There are four core reasons why many believe that Christian apologetics is important. Apologetics is understood as the practice of giving reasonable justifications for embracing the Christian faith, as well as defending it against intellectual challenges.
1. Apologetics is a Biblical Imperative
Because the Bible instructs it the Christian is in some way obligated to defend the Christian religion against skeptical charges. Jesus Christ himself authenticated his own status by urging people to consider his works. One such case was John the Baptist, the man who baptized Christ and saw the heavens open. One learns that John the Baptist doubted Christ’s ministry (Mat. 11:3, Luke 7:19), and learning about this, Christ instructed some men to “Go back and report to John what you have seen and heard: The blind receive sight, the lame walk, the lepers are cleansed, the deaf hear, the dead are raised, and the good news is preached to the poor” (Luke 7:21). Christ responded to John the Baptist’s doubt by affirming what everyone had seen him do. As such, this was an appeal to evidence: Christ used evidence to convince John the Baptist of who he was. The Apostle Paul, as one learns from the Book of Acts, too reasoned with unbelievers and in the process provided evidence for the gospel by appealing to creation and the historical facts surrounding Christ’s ministry and resurrection. Biblical directives in the New Testament texts, such as Jude 3 and 1 Peter 3:15, further instruct the faithful to contend for the faith by giving a rational answer to those who question its truth. Apologetics is therefore a biblical imperative.
2. Apologetics Answers Difficult Questions
Good and honest apologetics tends to help remove the obstacles to faith for many seekers, and therefore aids unbelievers in their consideration of the gospel as Christ preached it. Those who stand for Christ, as we saw above. have a responsibility to defend the gospel message in the face of a barrage of intellectual and ideological challenges. In the contemporary western world, mutually exclusive worldviews clash, and because of this real people find themselves caught somewhere in the middle. For those who are already Christians, this ideological battlefield can pose a sore challenge to their Christian beliefs. Apologists have also noted how the Holy Spirit can become involved in this process, as he uses evidence to bring people to the truth of the gospel. However, Christians remain obligated to assist fellow believers and spiritual seekers in their journeys, often of which doubt is a part.
3. Apologetics Can Strengthen the Believer’s Faith
A third reason for the importance of apologetics is for those who are already believers themselves. This importance lies in the fact that apologetics can (and often does) strengthen the faith of believers. This can occur in two noticeable ways. Firstly, it can give the Christian much needed confidence that his or her faith is true and reasonable, and therefore he or she need not feel ashamed for believing what he or she does. A faith such is this is one that actively encourages seeking understanding of God and the world. Secondly, apologetics helps with reorientation and illumination. Many people, Christians included, cannot see God’s work in the world or understand and appreciate certain features of the Bible. Why? Because they have not been trained to see those patterns or haven’t put the time and effort to do it themselves. Instead, they might imbibe the contemporary culture and thus view the world through a secular perspective. This can stifle the spiritual growth of the Christian, and prevent the accepting of the gospel message for the unbeliever. Apologetics can review this secular perspective and in turn question its credibility and coherency. Apologists here will attempt to demonstrate that reality is more compatible with a Christian worldview than the secular one.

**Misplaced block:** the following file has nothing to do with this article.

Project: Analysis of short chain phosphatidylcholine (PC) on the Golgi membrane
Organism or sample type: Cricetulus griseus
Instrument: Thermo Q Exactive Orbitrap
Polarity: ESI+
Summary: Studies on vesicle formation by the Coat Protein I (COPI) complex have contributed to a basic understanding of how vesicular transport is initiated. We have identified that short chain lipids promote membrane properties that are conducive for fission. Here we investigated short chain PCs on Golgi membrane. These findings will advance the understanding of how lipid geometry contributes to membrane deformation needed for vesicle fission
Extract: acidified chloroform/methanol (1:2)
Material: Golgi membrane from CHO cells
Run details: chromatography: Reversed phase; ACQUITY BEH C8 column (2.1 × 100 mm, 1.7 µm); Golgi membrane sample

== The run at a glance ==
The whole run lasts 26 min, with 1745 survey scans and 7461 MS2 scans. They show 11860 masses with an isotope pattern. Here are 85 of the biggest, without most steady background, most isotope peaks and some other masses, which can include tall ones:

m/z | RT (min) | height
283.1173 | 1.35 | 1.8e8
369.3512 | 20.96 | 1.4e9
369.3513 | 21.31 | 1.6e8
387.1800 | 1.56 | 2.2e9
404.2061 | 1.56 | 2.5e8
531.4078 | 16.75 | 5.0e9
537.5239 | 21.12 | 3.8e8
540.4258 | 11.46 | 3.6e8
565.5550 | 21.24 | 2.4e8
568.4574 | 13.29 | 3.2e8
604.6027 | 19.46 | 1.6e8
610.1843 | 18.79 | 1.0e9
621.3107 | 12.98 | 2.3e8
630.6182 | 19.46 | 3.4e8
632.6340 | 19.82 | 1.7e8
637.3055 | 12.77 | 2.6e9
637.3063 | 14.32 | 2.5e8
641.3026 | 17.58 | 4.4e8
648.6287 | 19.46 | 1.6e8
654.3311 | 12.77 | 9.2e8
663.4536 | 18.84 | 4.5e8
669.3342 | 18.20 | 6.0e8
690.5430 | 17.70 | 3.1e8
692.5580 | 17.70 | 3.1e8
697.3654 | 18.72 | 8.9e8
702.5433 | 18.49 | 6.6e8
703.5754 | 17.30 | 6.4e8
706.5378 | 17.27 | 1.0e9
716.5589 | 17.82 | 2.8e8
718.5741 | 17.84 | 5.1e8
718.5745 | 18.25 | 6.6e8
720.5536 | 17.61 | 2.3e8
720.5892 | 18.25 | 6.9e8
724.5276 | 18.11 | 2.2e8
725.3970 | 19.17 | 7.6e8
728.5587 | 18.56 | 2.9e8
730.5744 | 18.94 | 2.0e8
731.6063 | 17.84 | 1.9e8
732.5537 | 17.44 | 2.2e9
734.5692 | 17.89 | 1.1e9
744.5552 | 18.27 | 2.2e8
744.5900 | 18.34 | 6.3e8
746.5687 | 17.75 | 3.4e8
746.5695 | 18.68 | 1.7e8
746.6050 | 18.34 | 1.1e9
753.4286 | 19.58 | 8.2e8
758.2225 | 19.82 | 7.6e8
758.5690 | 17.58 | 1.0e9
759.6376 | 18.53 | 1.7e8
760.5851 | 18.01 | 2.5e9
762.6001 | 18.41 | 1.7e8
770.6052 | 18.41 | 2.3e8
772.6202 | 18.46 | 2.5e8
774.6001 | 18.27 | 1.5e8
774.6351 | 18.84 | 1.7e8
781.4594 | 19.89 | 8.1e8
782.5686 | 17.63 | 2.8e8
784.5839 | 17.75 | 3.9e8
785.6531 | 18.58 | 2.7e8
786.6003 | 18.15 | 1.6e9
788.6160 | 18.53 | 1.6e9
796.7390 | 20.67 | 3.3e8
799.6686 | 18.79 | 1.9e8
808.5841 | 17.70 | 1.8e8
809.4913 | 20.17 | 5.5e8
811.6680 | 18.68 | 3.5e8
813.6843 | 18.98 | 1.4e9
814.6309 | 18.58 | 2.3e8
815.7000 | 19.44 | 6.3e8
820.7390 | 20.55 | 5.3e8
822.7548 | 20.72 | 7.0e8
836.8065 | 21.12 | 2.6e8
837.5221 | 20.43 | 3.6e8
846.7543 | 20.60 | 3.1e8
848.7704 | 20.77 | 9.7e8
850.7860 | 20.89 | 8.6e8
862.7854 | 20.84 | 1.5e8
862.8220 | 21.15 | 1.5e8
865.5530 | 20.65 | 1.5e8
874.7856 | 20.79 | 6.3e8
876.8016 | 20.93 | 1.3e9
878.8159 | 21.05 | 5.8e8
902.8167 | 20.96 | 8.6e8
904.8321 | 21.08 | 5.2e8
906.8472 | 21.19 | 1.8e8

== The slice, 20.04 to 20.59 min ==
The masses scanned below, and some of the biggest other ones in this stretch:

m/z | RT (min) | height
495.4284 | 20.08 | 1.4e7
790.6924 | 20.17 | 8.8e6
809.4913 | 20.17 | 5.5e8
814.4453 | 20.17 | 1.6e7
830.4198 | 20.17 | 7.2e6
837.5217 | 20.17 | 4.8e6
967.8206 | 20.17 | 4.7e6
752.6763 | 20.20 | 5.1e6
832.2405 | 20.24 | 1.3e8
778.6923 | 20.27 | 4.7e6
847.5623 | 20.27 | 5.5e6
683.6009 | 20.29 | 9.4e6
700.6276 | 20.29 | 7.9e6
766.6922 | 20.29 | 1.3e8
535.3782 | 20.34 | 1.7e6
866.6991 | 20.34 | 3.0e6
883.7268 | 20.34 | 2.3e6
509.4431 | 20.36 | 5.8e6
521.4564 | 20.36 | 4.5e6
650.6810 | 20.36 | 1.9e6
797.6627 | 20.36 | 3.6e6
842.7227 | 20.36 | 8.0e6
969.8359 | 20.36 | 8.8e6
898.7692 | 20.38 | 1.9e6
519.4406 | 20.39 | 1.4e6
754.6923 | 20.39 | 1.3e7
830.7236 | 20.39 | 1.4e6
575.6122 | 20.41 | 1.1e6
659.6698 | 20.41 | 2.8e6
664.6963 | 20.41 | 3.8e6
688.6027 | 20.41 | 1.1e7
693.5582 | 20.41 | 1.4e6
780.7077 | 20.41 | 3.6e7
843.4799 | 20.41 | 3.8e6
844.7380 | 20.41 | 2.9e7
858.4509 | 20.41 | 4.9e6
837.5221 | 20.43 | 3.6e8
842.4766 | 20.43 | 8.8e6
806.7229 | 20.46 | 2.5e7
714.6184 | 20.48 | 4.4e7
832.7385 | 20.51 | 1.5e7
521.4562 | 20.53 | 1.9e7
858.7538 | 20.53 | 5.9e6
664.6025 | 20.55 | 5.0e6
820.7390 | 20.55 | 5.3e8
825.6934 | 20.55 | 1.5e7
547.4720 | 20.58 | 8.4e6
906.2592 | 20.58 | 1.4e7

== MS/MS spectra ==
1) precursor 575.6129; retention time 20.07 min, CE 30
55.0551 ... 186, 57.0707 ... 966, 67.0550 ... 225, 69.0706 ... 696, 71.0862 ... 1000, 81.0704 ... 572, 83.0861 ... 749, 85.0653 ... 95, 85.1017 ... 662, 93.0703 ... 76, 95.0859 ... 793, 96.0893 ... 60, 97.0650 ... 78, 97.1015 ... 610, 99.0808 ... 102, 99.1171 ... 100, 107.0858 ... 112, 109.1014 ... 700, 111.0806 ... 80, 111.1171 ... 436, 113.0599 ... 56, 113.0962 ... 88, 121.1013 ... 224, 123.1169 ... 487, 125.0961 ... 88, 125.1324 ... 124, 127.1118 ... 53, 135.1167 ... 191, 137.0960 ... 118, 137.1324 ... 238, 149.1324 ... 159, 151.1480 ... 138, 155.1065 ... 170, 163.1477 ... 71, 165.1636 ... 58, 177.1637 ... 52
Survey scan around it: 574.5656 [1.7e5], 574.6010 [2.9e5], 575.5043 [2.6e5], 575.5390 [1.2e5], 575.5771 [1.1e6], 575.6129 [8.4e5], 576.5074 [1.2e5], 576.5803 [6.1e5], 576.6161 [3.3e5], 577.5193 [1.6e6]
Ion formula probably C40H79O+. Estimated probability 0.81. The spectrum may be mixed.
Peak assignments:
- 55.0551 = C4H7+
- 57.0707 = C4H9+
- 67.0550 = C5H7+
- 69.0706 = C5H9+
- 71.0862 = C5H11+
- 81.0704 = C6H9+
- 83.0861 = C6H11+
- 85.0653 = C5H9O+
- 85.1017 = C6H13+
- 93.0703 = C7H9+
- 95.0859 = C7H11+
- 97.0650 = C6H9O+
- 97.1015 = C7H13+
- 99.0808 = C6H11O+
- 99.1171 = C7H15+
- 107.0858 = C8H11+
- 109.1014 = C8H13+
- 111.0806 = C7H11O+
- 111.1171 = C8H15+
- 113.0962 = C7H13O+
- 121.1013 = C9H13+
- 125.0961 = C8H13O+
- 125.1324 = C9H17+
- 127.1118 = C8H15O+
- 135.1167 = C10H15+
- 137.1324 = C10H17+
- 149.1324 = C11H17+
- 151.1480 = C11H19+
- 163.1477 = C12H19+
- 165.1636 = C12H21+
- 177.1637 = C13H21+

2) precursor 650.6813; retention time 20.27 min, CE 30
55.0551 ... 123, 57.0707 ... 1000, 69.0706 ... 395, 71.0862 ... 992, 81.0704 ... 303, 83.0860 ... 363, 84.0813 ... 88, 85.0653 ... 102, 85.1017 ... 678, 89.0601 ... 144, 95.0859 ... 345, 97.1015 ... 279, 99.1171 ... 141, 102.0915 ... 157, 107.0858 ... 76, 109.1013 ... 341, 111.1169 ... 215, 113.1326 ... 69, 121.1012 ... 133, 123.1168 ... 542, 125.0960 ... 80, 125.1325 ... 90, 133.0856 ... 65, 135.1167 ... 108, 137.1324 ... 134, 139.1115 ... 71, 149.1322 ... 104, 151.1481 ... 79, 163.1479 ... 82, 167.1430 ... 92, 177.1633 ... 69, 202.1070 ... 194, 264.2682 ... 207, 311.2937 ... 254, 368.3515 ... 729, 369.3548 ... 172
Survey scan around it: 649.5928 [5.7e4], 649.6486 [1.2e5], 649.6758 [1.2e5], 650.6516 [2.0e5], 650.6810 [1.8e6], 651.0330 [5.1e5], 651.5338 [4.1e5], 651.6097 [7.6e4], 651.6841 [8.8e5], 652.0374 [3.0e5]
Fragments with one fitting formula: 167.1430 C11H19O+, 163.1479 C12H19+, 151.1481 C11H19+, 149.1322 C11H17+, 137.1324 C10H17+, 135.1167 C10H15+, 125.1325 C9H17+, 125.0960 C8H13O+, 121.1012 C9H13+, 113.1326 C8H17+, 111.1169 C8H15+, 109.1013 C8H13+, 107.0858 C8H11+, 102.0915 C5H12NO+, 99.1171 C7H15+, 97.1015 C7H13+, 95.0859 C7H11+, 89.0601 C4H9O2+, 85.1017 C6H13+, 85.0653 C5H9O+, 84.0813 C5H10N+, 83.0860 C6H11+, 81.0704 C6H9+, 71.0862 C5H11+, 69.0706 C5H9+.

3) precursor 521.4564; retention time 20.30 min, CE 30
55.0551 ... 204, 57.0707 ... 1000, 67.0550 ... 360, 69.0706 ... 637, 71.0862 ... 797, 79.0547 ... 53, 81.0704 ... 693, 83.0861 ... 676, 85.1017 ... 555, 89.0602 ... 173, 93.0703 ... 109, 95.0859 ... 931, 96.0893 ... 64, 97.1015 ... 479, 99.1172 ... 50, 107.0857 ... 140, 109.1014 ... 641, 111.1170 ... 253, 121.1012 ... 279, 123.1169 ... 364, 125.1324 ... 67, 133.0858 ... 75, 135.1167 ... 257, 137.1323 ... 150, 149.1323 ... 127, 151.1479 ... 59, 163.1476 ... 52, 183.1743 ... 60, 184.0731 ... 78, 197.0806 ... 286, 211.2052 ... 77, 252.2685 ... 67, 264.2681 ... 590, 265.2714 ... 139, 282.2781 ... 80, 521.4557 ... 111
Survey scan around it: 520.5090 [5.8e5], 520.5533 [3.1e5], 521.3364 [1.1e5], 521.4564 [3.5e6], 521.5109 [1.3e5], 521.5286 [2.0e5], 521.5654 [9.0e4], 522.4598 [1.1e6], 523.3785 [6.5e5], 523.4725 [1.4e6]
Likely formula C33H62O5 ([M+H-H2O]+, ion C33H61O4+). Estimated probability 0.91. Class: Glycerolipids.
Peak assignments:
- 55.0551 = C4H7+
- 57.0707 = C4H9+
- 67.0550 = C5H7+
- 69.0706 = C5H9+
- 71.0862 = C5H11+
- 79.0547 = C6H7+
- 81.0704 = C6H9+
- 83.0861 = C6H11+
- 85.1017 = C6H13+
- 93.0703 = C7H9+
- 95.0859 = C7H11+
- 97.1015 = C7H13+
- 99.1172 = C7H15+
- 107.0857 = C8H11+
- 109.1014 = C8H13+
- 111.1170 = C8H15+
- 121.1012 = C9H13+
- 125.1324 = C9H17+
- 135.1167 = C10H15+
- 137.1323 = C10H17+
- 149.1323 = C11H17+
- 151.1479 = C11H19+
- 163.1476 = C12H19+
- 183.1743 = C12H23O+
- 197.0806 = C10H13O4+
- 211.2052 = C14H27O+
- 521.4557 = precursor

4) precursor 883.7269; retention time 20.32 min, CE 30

4. Apologetics Contributes to Culture
Fourth, and finally, apologetics may contribute to the health of culture. Why? Because it often touches on significant topics such as human value, the nature of morality, life after death, and many more. Thus, an effective, convincing, and rational apologetic may contribute to a general cultural perception which demonstrates that moral and religious issues are not of mere subjective taste but rather are areas where truth and rational argument are appropriate. This brings some very important and touchy topics to the table of discussion, such as abortion, human rights, money, and many other important issues.
The Christian apologist and professional philosopher William Lane Craig, who has made a career being at the forefront of apologetics, suggests that,
“If Christians could be trained to to provide solid evidence for what they believe and good answers to unbelievers’ questions and objections, then the perception of Christians would slowly change. Christians would be seen as thoughtful people to be taken seriously rather than as emotional fanatics or buffoons. The gospel would be a real alternative for people to embrace” (1).
1. Craig, W. 2010. On Guard: Defending Your Faith with Reason and Precision. p. 18.